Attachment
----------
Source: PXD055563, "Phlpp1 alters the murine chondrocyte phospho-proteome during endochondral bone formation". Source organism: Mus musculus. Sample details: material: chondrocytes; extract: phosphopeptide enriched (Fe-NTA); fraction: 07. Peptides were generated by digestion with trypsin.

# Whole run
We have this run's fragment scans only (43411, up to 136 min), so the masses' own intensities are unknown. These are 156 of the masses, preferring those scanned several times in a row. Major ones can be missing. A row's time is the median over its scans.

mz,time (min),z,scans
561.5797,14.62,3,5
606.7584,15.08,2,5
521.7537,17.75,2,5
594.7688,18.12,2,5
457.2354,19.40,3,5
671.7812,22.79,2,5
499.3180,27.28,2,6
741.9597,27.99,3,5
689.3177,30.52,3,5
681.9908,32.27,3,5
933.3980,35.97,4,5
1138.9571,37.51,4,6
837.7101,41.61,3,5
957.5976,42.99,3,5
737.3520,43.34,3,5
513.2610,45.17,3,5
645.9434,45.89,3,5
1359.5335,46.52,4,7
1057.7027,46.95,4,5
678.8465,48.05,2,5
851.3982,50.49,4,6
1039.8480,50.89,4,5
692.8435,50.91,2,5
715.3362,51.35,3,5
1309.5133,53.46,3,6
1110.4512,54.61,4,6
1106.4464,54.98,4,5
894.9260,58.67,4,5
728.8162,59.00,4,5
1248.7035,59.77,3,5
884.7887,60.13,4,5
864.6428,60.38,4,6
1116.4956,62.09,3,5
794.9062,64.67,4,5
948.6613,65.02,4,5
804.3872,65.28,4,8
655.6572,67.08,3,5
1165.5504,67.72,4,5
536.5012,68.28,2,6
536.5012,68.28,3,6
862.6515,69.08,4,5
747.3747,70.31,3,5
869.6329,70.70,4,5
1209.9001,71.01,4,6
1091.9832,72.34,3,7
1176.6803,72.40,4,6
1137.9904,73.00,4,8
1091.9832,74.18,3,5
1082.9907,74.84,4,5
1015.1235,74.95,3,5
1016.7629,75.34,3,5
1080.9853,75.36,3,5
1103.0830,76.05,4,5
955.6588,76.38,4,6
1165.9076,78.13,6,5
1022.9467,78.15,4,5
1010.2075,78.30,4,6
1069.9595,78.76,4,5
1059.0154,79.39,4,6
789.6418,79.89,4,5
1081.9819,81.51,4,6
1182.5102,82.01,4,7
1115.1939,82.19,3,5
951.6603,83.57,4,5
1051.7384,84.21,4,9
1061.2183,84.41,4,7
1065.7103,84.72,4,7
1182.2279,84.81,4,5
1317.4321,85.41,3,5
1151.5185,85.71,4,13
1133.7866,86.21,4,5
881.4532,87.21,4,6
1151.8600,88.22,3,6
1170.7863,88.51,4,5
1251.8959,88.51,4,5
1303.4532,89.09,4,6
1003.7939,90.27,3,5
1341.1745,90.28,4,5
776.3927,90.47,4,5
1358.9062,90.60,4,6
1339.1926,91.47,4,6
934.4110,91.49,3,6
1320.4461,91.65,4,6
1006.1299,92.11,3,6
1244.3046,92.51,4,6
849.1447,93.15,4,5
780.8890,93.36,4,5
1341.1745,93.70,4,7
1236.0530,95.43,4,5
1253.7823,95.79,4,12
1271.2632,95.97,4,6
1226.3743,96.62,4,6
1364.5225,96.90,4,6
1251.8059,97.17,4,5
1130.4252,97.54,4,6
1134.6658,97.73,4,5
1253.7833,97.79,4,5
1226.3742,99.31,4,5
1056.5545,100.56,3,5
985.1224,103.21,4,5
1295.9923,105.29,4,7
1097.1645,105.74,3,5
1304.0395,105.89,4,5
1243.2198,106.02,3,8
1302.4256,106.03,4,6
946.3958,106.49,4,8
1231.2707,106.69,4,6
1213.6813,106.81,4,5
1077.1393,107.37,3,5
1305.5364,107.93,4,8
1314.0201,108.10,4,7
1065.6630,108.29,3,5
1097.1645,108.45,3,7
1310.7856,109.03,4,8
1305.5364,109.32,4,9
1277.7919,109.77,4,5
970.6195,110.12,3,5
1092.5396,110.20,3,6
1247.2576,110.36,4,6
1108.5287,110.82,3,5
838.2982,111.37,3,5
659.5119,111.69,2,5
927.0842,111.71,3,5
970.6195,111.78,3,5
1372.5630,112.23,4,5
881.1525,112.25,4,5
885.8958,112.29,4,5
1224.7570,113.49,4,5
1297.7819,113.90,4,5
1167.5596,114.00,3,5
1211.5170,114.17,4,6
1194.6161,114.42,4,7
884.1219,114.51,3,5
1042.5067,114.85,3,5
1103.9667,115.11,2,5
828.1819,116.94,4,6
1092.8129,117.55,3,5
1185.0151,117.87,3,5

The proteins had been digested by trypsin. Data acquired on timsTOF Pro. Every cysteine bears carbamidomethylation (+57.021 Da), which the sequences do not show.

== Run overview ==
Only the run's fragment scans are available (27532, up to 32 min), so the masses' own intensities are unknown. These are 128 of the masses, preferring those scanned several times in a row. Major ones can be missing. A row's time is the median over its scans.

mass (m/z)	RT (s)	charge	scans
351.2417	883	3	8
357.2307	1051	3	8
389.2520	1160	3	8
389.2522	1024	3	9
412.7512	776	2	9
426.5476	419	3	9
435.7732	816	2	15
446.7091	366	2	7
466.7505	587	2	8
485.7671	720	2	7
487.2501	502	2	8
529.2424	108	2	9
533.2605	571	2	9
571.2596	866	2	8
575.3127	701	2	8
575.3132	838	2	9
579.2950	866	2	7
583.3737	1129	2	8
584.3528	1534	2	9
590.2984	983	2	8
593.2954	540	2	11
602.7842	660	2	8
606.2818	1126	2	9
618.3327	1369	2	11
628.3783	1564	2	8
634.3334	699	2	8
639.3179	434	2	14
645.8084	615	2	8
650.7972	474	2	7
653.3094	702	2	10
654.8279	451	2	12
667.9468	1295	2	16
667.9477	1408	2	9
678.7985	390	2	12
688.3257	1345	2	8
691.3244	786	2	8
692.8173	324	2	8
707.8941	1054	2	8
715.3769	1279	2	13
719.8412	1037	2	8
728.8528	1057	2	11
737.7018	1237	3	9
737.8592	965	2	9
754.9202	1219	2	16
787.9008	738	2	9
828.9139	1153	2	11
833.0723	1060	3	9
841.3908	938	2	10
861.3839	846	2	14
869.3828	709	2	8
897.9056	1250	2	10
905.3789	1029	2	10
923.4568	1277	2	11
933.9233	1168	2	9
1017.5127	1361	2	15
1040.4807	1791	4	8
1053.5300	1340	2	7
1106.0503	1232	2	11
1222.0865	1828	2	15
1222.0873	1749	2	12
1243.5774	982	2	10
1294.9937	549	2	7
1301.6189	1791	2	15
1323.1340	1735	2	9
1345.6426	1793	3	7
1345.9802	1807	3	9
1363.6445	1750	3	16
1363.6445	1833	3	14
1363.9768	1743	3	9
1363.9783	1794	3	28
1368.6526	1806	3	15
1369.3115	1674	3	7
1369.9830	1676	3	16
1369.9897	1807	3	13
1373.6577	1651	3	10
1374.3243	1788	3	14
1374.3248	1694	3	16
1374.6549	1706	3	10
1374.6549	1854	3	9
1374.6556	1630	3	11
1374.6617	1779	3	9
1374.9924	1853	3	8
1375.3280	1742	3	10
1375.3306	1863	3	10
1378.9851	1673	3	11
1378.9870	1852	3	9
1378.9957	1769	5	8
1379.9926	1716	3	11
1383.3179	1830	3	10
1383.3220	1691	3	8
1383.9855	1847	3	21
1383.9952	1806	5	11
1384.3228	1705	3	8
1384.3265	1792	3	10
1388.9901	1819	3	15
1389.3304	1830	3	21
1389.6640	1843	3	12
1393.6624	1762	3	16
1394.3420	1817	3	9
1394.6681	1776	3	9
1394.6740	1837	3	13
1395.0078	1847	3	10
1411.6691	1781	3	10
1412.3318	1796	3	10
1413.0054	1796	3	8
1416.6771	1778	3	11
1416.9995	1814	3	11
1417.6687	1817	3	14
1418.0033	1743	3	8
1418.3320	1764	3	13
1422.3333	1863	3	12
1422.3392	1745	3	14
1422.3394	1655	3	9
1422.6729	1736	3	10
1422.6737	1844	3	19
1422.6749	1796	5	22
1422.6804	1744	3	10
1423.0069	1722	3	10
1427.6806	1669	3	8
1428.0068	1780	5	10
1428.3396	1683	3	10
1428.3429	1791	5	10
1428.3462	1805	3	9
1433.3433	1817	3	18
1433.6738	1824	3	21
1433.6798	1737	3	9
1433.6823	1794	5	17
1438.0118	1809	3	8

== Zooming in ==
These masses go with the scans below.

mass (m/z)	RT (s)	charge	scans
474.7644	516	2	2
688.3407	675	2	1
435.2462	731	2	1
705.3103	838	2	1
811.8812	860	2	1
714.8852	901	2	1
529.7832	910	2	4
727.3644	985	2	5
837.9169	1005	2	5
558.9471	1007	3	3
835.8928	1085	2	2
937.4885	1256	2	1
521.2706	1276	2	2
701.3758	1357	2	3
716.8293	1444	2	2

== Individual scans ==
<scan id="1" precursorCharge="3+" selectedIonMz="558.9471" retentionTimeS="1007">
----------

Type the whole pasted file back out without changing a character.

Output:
Source: PXD055563, "Phlpp1 alters the murine chondrocyte phospho-proteome during endochondral bone formation". Source organism: Mus musculus. Sample details: material: chondrocytes; extract: phosphopeptide enriched (Fe-NTA); fraction: 07. Peptides were generated by digestion with trypsin.

# Whole run
We have this run's fragment scans only (43411, up to 136 min), so the masses' own intensities are unknown. These are 156 of the masses, preferring those scanned several times in a row. Major ones can be missing. A row's time is the median over its scans.

mz,time (min),z,scans
561.5797,14.62,3,5
606.7584,15.08,2,5
521.7537,17.75,2,5
594.7688,18.12,2,5
457.2354,19.40,3,5
671.7812,22.79,2,5
499.3180,27.28,2,6
741.9597,27.99,3,5
689.3177,30.52,3,5
681.9908,32.27,3,5
933.3980,35.97,4,5
1138.9571,37.51,4,6
837.7101,41.61,3,5
957.5976,42.99,3,5
737.3520,43.34,3,5
513.2610,45.17,3,5
645.9434,45.89,3,5
1359.5335,46.52,4,7
1057.7027,46.95,4,5
678.8465,48.05,2,5
851.3982,50.49,4,6
1039.8480,50.89,4,5
692.8435,50.91,2,5
715.3362,51.35,3,5
1309.5133,53.46,3,6
1110.4512,54.61,4,6
1106.4464,54.98,4,5
894.9260,58.67,4,5
728.8162,59.00,4,5
1248.7035,59.77,3,5
884.7887,60.13,4,5
864.6428,60.38,4,6
1116.4956,62.09,3,5
794.9062,64.67,4,5
948.6613,65.02,4,5
804.3872,65.28,4,8
655.6572,67.08,3,5
1165.5504,67.72,4,5
536.5012,68.28,2,6
536.5012,68.28,3,6
862.6515,69.08,4,5
747.3747,70.31,3,5
869.6329,70.70,4,5
1209.9001,71.01,4,6
1091.9832,72.34,3,7
1176.6803,72.40,4,6
1137.9904,73.00,4,8
1091.9832,74.18,3,5
1082.9907,74.84,4,5
1015.1235,74.95,3,5
1016.7629,75.34,3,5
1080.9853,75.36,3,5
1103.0830,76.05,4,5
955.6588,76.38,4,6
1165.9076,78.13,6,5
1022.9467,78.15,4,5
1010.2075,78.30,4,6
1069.9595,78.76,4,5
1059.0154,79.39,4,6
789.6418,79.89,4,5
1081.9819,81.51,4,6
1182.5102,82.01,4,7
1115.1939,82.19,3,5
951.6603,83.57,4,5
1051.7384,84.21,4,9
1061.2183,84.41,4,7
1065.7103,84.72,4,7
1182.2279,84.81,4,5
1317.4321,85.41,3,5
1151.5185,85.71,4,13
1133.7866,86.21,4,5
881.4532,87.21,4,6
1151.8600,88.22,3,6
1170.7863,88.51,4,5
1251.8959,88.51,4,5
1303.4532,89.09,4,6
1003.7939,90.27,3,5
1341.1745,90.28,4,5
776.3927,90.47,4,5
1358.9062,90.60,4,6
1339.1926,91.47,4,6
934.4110,91.49,3,6
1320.4461,91.65,4,6
1006.1299,92.11,3,6
1244.3046,92.51,4,6
849.1447,93.15,4,5
780.8890,93.36,4,5
1341.1745,93.70,4,7
1236.0530,95.43,4,5
1253.7823,95.79,4,12
1271.2632,95.97,4,6
1226.3743,96.62,4,6
1364.5225,96.90,4,6
1251.8059,97.17,4,5
1130.4252,97.54,4,6
1134.6658,97.73,4,5
1253.7833,97.79,4,5
1226.3742,99.31,4,5
1056.5545,100.56,3,5
985.1224,103.21,4,5
1295.9923,105.29,4,7
1097.1645,105.74,3,5
1304.0395,105.89,4,5
1243.2198,106.02,3,8
1302.4256,106.03,4,6
946.3958,106.49,4,8
1231.2707,106.69,4,6
1213.6813,106.81,4,5
1077.1393,107.37,3,5
1305.5364,107.93,4,8
1314.0201,108.10,4,7
1065.6630,108.29,3,5
1097.1645,108.45,3,7
1310.7856,109.03,4,8
1305.5364,109.32,4,9
1277.7919,109.77,4,5
970.6195,110.12,3,5
1092.5396,110.20,3,6
1247.2576,110.36,4,6
1108.5287,110.82,3,5
838.2982,111.37,3,5
659.5119,111.69,2,5
927.0842,111.71,3,5
970.6195,111.78,3,5
1372.5630,112.23,4,5
881.1525,112.25,4,5
885.8958,112.29,4,5
1224.7570,113.49,4,5
1297.7819,113.90,4,5
1167.5596,114.00,3,5
1211.5170,114.17,4,6
1194.6161,114.42,4,7
884.1219,114.51,3,5
1042.5067,114.85,3,5
1103.9667,115.11,2,5
828.1819,116.94,4,6
1092.8129,117.55,3,5
1185.0151,117.87,3,5

The proteins had been digested by trypsin. Data acquired on timsTOF Pro. Every cysteine bears carbamidomethylation (+57.021 Da), which the sequences do not show.

== Run overview ==
Only the run's fragment scans are available (27532, up to 32 min), so the masses' own intensities are unknown. These are 128 of the masses, preferring those scanned several times in a row. Major ones can be missing. A row's time is the median over its scans.

mass (m/z)	RT (s)	charge	scans
351.2417	883	3	8
357.2307	1051	3	8
389.2520	1160	3	8
389.2522	1024	3	9
412.7512	776	2	9
426.5476	419	3	9
435.7732	816	2	15
446.7091	366	2	7
466.7505	587	2	8
485.7671	720	2	7
487.2501	502	2	8
529.2424	108	2	9
533.2605	571	2	9
571.2596	866	2	8
575.3127	701	2	8
575.3132	838	2	9
579.2950	866	2	7
583.3737	1129	2	8
584.3528	1534	2	9
590.2984	983	2	8
593.2954	540	2	11
602.7842	660	2	8
606.2818	1126	2	9
618.3327	1369	2	11
628.3783	1564	2	8
634.3334	699	2	8
639.3179	434	2	14
645.8084	615	2	8
650.7972	474	2	7
653.3094	702	2	10
654.8279	451	2	12
667.9468	1295	2	16
667.9477	1408	2	9
678.7985	390	2	12
688.3257	1345	2	8
691.3244	786	2	8
692.8173	324	2	8
707.8941	1054	2	8
715.3769	1279	2	13
719.8412	1037	2	8
728.8528	1057	2	11
737.7018	1237	3	9
737.8592	965	2	9
754.9202	1219	2	16
787.9008	738	2	9
828.9139	1153	2	11
833.0723	1060	3	9
841.3908	938	2	10
861.3839	846	2	14
869.3828	709	2	8
897.9056	1250	2	10
905.3789	1029	2	10
923.4568	1277	2	11
933.9233	1168	2	9
1017.5127	1361	2	15
1040.4807	1791	4	8
1053.5300	1340	2	7
1106.0503	1232	2	11
1222.0865	1828	2	15
1222.0873	1749	2	12
1243.5774	982	2	10
1294.9937	549	2	7
1301.6189	1791	2	15
1323.1340	1735	2	9
1345.6426	1793	3	7
1345.9802	1807	3	9
1363.6445	1750	3	16
1363.6445	1833	3	14
1363.9768	1743	3	9
1363.9783	1794	3	28
1368.6526	1806	3	15
1369.3115	1674	3	7
1369.9830	1676	3	16
1369.9897	1807	3	13
1373.6577	1651	3	10
1374.3243	1788	3	14
1374.3248	1694	3	16
1374.6549	1706	3	10
1374.6549	1854	3	9
1374.6556	1630	3	11
1374.6617	1779	3	9
1374.9924	1853	3	8
1375.3280	1742	3	10
1375.3306	1863	3	10
1378.9851	1673	3	11
1378.9870	1852	3	9
1378.9957	1769	5	8
1379.9926	1716	3	11
1383.3179	1830	3	10
1383.3220	1691	3	8
1383.9855	1847	3	21
1383.9952	1806	5	11
1384.3228	1705	3	8
1384.3265	1792	3	10
1388.9901	1819	3	15
1389.3304	1830	3	21
1389.6640	1843	3	12
1393.6624	1762	3	16
1394.3420	1817	3	9
1394.6681	1776	3	9
1394.6740	1837	3	13
1395.0078	1847	3	10
1411.6691	1781	3	10
1412.3318	1796	3	10
1413.0054	1796	3	8
1416.6771	1778	3	11
1416.9995	1814	3	11
1417.6687	1817	3	14
1418.0033	1743	3	8
1418.3320	1764	3	13
1422.3333	1863	3	12
1422.3392	1745	3	14
1422.3394	1655	3	9
1422.6729	1736	3	10
1422.6737	1844	3	19
1422.6749	1796	5	22
1422.6804	1744	3	10
1423.0069	1722	3	10
1427.6806	1669	3	8
1428.0068	1780	5	10
1428.3396	1683	3	10
1428.3429	1791	5	10
1428.3462	1805	3	9
1433.3433	1817	3	18
1433.6738	1824	3	21
1433.6798	1737	3	9
1433.6823	1794	5	17
1438.0118	1809	3	8

== Zooming in ==
These masses go with the scans below.

mass (m/z)	RT (s)	charge	scans
474.7644	516	2	2
688.3407	675	2	1
435.2462	731	2	1
705.3103	838	2	1
811.8812	860	2	1
714.8852	901	2	1
529.7832	910	2	4
727.3644	985	2	5
837.9169	1005	2	5
558.9471	1007	3	3
835.8928	1085	2	2
937.4885	1256	2	1
521.2706	1276	2	2
701.3758	1357	2	3
716.8293	1444	2	2

== Individual scans ==
<scan id="1" precursorCharge="3+" selectedIonMz="558.9471" retentionTimeS="1007">